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The Actuary The magazine of the Institute & Faculty of Actuaries

Arts: Comic relief

Last month I offered some suggestions about what to see at this year’s Edinburgh Festival. When I shared these thoughts with a work colleague, I was soon informed that I had made some glaring omissions, with one of them truly unforgivable — I had neglected to mention that Grant Morrison was appearing at the Book Festival.

“Who is Grant Morrison?” I asked.

“Grant Morrison is one of the most acclaimed writers in comic book history,” I was told.


So to lead me out of the mire of comic book ignorance, here is my aforementioned colleague, Alan Maxwell.

Alan: Fans of Dennis the Menace, look away now: I’m going to talk seriously about comics. This should not be taken as being in any way disrespectful to The Beano, but rather an essential pre-emptive strike on the ‘comics are for kids’ camp.

There is, of course, a growing number of people who no longer view comics as childish, perhaps as a result of exposure to the genre through a recent spate of high-profile — though often low-quality — Hollywood movies. For large parts of society, however, the word ‘comic’ still equates to cartoon scamps and men sporting their underwear outside their trousers.

Those who doubt that superheroes can partake in serious fiction should turn to two seminal 1986 works, the dystopian nightmare of Watchmen by Alan Moore and Dave Gibbons, and Frank Miller’s The Dark Knight Returns, which threw an aging Batman into a violent future in which crime is out of control and Reagan is still in charge. (The Cold War may have threatened us all with nuclear annihilation but, on the plus side, it really made for some great comics.)

Attitudes to the comic strip vary widely throughout the world. In parts of Asia, the sight of a grown-up reading a comic on the train to work is perfectly normal, rather than a signal to move a carriage away from the weird guy. In Europe there are museums and festivals celebrating the art form in all its glory, with government funding no less. Alas, in Britain the battle for acceptance is still being fought.

It’s ironic, really. In almost every form of art or entertainment, the people of this sceptred isle are quick to cheer on the Brit, whether it be another glorious failure in a major sporting event or pretending to care who picks up an Oscar for Best Sound Editing.

In the medium of comics, however, Britain has produced many of the most talented writers and artists over the past 30 years, and yet they can’t appear on television without someone adding a ‘KAPOW!’ graphic or overlaying the 1960s Batman theme.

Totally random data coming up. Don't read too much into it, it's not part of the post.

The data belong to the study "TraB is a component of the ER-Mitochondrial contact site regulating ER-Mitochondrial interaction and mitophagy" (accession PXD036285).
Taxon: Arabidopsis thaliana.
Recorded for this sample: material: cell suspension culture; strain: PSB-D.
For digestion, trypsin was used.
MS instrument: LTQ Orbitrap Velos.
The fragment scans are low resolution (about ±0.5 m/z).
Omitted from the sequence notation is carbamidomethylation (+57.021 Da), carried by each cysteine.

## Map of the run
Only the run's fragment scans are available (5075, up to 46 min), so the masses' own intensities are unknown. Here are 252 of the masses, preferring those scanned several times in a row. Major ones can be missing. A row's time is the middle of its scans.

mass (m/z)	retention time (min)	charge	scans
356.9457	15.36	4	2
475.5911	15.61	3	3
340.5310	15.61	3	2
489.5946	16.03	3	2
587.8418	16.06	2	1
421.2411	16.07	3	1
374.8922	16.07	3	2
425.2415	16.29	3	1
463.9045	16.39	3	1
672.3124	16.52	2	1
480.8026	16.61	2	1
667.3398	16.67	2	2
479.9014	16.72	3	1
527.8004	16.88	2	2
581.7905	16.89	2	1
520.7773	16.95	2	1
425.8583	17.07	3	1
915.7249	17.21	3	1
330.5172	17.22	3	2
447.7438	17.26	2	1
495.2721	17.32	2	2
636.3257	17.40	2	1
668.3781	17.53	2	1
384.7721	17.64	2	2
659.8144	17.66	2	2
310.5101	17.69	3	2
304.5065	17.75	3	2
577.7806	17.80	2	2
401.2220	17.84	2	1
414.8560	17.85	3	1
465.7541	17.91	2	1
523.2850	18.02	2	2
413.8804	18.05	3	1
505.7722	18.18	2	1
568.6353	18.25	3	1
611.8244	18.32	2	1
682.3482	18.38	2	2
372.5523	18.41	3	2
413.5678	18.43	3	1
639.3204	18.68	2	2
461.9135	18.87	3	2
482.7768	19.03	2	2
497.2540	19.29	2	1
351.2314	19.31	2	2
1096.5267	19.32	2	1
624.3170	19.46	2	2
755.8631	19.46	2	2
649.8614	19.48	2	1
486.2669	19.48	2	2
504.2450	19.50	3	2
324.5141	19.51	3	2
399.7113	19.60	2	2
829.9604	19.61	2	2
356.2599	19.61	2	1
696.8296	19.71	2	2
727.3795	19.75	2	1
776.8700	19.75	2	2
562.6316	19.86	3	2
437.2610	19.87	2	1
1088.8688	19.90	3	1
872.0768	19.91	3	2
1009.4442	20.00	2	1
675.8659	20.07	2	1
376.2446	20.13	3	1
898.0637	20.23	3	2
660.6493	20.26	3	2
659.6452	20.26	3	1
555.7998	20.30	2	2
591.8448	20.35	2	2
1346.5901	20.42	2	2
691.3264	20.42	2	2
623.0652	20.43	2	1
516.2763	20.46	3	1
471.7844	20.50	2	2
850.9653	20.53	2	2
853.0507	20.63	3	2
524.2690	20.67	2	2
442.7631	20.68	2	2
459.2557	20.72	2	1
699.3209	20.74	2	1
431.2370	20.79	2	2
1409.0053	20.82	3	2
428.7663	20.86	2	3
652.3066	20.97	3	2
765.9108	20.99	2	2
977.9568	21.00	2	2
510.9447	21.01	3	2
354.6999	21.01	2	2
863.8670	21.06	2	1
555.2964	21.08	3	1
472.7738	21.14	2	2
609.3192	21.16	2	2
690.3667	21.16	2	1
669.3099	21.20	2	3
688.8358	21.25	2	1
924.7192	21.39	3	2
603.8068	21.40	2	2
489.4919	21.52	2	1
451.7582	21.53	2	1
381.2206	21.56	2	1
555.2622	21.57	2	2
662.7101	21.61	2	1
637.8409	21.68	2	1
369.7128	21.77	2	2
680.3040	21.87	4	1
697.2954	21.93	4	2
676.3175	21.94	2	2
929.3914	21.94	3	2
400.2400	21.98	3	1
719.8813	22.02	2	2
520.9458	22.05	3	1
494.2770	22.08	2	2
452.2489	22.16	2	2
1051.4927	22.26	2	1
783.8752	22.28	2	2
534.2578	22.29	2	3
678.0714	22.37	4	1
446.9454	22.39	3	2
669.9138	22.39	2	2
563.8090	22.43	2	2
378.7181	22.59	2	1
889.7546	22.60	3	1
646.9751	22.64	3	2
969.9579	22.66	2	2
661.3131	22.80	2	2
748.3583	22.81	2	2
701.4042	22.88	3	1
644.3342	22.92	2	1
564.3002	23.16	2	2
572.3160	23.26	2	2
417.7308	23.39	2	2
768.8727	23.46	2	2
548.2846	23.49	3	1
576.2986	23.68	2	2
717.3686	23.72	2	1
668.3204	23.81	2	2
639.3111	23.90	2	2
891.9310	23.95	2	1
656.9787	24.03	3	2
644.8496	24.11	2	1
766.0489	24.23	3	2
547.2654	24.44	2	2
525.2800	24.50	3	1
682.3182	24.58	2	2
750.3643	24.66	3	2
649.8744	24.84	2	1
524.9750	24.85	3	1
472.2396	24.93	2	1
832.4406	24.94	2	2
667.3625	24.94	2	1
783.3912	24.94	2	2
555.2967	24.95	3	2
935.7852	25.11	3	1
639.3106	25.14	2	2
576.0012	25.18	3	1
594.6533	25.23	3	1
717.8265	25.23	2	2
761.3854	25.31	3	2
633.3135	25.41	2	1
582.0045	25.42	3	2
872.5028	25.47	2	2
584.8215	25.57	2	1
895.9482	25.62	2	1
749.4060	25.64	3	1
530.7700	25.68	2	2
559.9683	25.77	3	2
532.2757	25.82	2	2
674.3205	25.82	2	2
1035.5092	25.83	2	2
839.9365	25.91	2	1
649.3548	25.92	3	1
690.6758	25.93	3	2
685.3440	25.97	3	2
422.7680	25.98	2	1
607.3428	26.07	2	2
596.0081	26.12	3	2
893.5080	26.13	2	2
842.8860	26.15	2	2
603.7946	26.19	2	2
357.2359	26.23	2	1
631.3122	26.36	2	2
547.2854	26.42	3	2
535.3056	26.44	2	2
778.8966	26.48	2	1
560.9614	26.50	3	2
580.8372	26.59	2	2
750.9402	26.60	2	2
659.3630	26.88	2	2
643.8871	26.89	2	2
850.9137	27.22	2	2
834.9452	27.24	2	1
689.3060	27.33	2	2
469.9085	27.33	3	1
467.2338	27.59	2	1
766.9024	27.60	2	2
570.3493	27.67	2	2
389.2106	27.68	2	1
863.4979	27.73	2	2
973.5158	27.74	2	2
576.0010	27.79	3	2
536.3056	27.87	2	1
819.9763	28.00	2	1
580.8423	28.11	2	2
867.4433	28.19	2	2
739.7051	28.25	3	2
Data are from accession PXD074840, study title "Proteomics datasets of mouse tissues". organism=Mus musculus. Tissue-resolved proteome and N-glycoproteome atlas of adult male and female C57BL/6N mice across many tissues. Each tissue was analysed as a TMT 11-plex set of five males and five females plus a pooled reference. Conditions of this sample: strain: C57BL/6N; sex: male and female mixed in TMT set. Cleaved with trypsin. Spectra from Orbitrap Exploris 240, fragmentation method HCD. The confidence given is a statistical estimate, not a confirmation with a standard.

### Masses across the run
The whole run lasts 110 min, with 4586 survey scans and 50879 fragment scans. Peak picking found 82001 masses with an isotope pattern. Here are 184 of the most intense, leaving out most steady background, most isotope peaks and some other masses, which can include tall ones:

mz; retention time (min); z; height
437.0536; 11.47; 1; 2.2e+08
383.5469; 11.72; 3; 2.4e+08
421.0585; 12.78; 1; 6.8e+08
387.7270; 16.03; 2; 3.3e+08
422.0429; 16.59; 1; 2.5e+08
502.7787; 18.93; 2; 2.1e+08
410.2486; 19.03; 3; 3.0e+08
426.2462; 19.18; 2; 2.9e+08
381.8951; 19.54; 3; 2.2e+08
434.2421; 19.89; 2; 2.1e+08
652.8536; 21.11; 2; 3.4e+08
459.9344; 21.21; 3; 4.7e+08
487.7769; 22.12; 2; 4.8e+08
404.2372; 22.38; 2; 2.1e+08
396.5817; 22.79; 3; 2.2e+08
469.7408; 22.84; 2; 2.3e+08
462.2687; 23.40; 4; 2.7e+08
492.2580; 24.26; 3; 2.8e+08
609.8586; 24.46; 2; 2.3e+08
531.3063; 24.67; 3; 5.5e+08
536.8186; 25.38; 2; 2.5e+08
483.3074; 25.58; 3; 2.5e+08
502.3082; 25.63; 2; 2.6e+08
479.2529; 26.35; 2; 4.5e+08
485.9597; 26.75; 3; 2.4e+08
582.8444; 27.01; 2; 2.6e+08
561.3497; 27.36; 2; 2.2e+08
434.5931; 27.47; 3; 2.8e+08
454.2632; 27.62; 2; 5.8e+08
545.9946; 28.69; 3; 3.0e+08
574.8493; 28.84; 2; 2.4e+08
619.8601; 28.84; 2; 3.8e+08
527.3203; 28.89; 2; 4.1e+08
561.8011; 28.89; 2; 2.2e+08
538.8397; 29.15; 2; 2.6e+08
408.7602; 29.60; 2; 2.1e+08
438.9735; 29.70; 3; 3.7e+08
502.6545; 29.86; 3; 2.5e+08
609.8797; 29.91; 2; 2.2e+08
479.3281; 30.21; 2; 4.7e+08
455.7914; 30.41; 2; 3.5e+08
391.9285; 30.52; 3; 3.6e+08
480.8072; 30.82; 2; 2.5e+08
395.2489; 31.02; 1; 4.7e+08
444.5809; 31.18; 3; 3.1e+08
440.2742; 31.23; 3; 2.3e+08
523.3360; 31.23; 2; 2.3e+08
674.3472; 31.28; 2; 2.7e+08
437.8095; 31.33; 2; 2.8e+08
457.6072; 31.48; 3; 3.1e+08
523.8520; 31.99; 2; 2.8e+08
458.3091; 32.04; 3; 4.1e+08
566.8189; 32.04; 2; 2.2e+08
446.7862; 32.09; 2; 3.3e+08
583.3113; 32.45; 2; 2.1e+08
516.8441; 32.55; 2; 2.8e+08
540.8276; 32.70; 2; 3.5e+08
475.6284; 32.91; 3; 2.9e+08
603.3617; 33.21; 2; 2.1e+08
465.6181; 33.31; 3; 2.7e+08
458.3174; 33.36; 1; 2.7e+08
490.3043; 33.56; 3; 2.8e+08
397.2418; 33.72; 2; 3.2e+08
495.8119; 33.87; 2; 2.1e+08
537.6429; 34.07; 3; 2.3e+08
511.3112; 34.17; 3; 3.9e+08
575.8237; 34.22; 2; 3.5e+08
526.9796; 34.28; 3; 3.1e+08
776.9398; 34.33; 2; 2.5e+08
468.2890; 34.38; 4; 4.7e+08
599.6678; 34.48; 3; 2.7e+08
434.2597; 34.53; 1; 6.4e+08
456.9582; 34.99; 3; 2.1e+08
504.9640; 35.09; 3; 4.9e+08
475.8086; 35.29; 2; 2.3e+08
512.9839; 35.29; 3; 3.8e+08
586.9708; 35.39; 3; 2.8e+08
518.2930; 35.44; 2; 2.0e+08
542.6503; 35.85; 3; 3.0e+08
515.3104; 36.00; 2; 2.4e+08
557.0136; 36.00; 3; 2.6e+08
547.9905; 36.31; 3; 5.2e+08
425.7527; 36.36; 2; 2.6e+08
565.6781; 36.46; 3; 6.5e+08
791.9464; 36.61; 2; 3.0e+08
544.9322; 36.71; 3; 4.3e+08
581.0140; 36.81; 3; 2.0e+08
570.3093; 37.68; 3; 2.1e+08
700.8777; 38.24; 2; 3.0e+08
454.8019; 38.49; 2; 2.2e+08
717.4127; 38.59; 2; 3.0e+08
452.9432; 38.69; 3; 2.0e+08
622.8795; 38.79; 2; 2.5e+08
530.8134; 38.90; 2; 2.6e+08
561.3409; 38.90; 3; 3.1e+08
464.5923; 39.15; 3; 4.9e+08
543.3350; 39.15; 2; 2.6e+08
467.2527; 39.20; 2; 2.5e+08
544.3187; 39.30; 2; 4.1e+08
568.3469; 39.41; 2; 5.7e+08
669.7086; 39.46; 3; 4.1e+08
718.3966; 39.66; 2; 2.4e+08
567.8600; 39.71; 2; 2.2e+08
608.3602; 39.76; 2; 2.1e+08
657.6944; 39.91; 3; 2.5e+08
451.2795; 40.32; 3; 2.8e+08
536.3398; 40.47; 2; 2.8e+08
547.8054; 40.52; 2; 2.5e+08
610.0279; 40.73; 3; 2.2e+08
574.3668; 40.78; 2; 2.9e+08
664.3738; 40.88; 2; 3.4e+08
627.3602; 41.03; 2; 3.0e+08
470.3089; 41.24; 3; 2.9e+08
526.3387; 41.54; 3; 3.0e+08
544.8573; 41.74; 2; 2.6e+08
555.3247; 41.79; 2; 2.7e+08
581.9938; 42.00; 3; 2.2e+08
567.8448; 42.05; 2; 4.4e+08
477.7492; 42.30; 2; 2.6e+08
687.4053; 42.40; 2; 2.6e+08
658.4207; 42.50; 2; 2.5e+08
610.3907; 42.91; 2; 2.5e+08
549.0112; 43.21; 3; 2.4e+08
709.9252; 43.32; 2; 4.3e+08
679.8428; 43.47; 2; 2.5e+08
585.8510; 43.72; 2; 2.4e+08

Attempts to bring more respectability to the medium, such as use of the terms ‘graphic novels’ and ‘sequential art’, are akin to releasing Harry Potter books in different covers to avoid embarrassment to adults. There is nothing to be ashamed of. Comics are stories told in pictures — no different to cave paintings or the Bayeux Tapestry — and as such they should be regarded as a natural progression of one of the oldest forms of storytelling.

In World War II, father of modern American comics Will Eisner recognised
the potential of the genre to educate and inform, presenting American GIs
with illustrated maintenance manuals. With that potential in mind, I’ll sign off with a few recommendations for those who still can’t get past the whole spandex-clad aliens issue.

Sceptics could do worse than to begin with Scott McCloud’s landmark metacomic Understanding Comics, which not only tells the history of the medium but explains its underlying mechanics.

If you find yourself lamenting the death of quality television journalism, you could change medium and check out Burma Chronicle by Canadian author Guy Delisle, or the various works of artist/journalist Joe Sacco (Palestine, Safe Area GoraĹžde).

Perhaps the most impressive work of serious comics is Art Spiegelman’s Maus. Based on the wartime experiences of his father, a Polish Jew, the ironic depiction of its animal characters in a manner reflecting Nazi propaganda (Jews represented by mice, Nazis by cats) illustrates well the power and versatility of the visual aspect of the genre. It remains the only comic book to have been awarded a Pulitzer Prize.

So next time you’re in your local bookshop, why not try something new? Stride purposefully past the new best-selling teenage vampire novel, or the latest C-list celebrity autobiography, and head for the section headed Graphic Novels.

If you start nervously sweating at the prospect of being outed as a comic lover when approached by a store employee, don’t worry — it’s easy enough to retain credibility by rattling off a simple question: “Do you have anything by Grant Morrison?”

Alan Maxwell is a business analyst with Royal London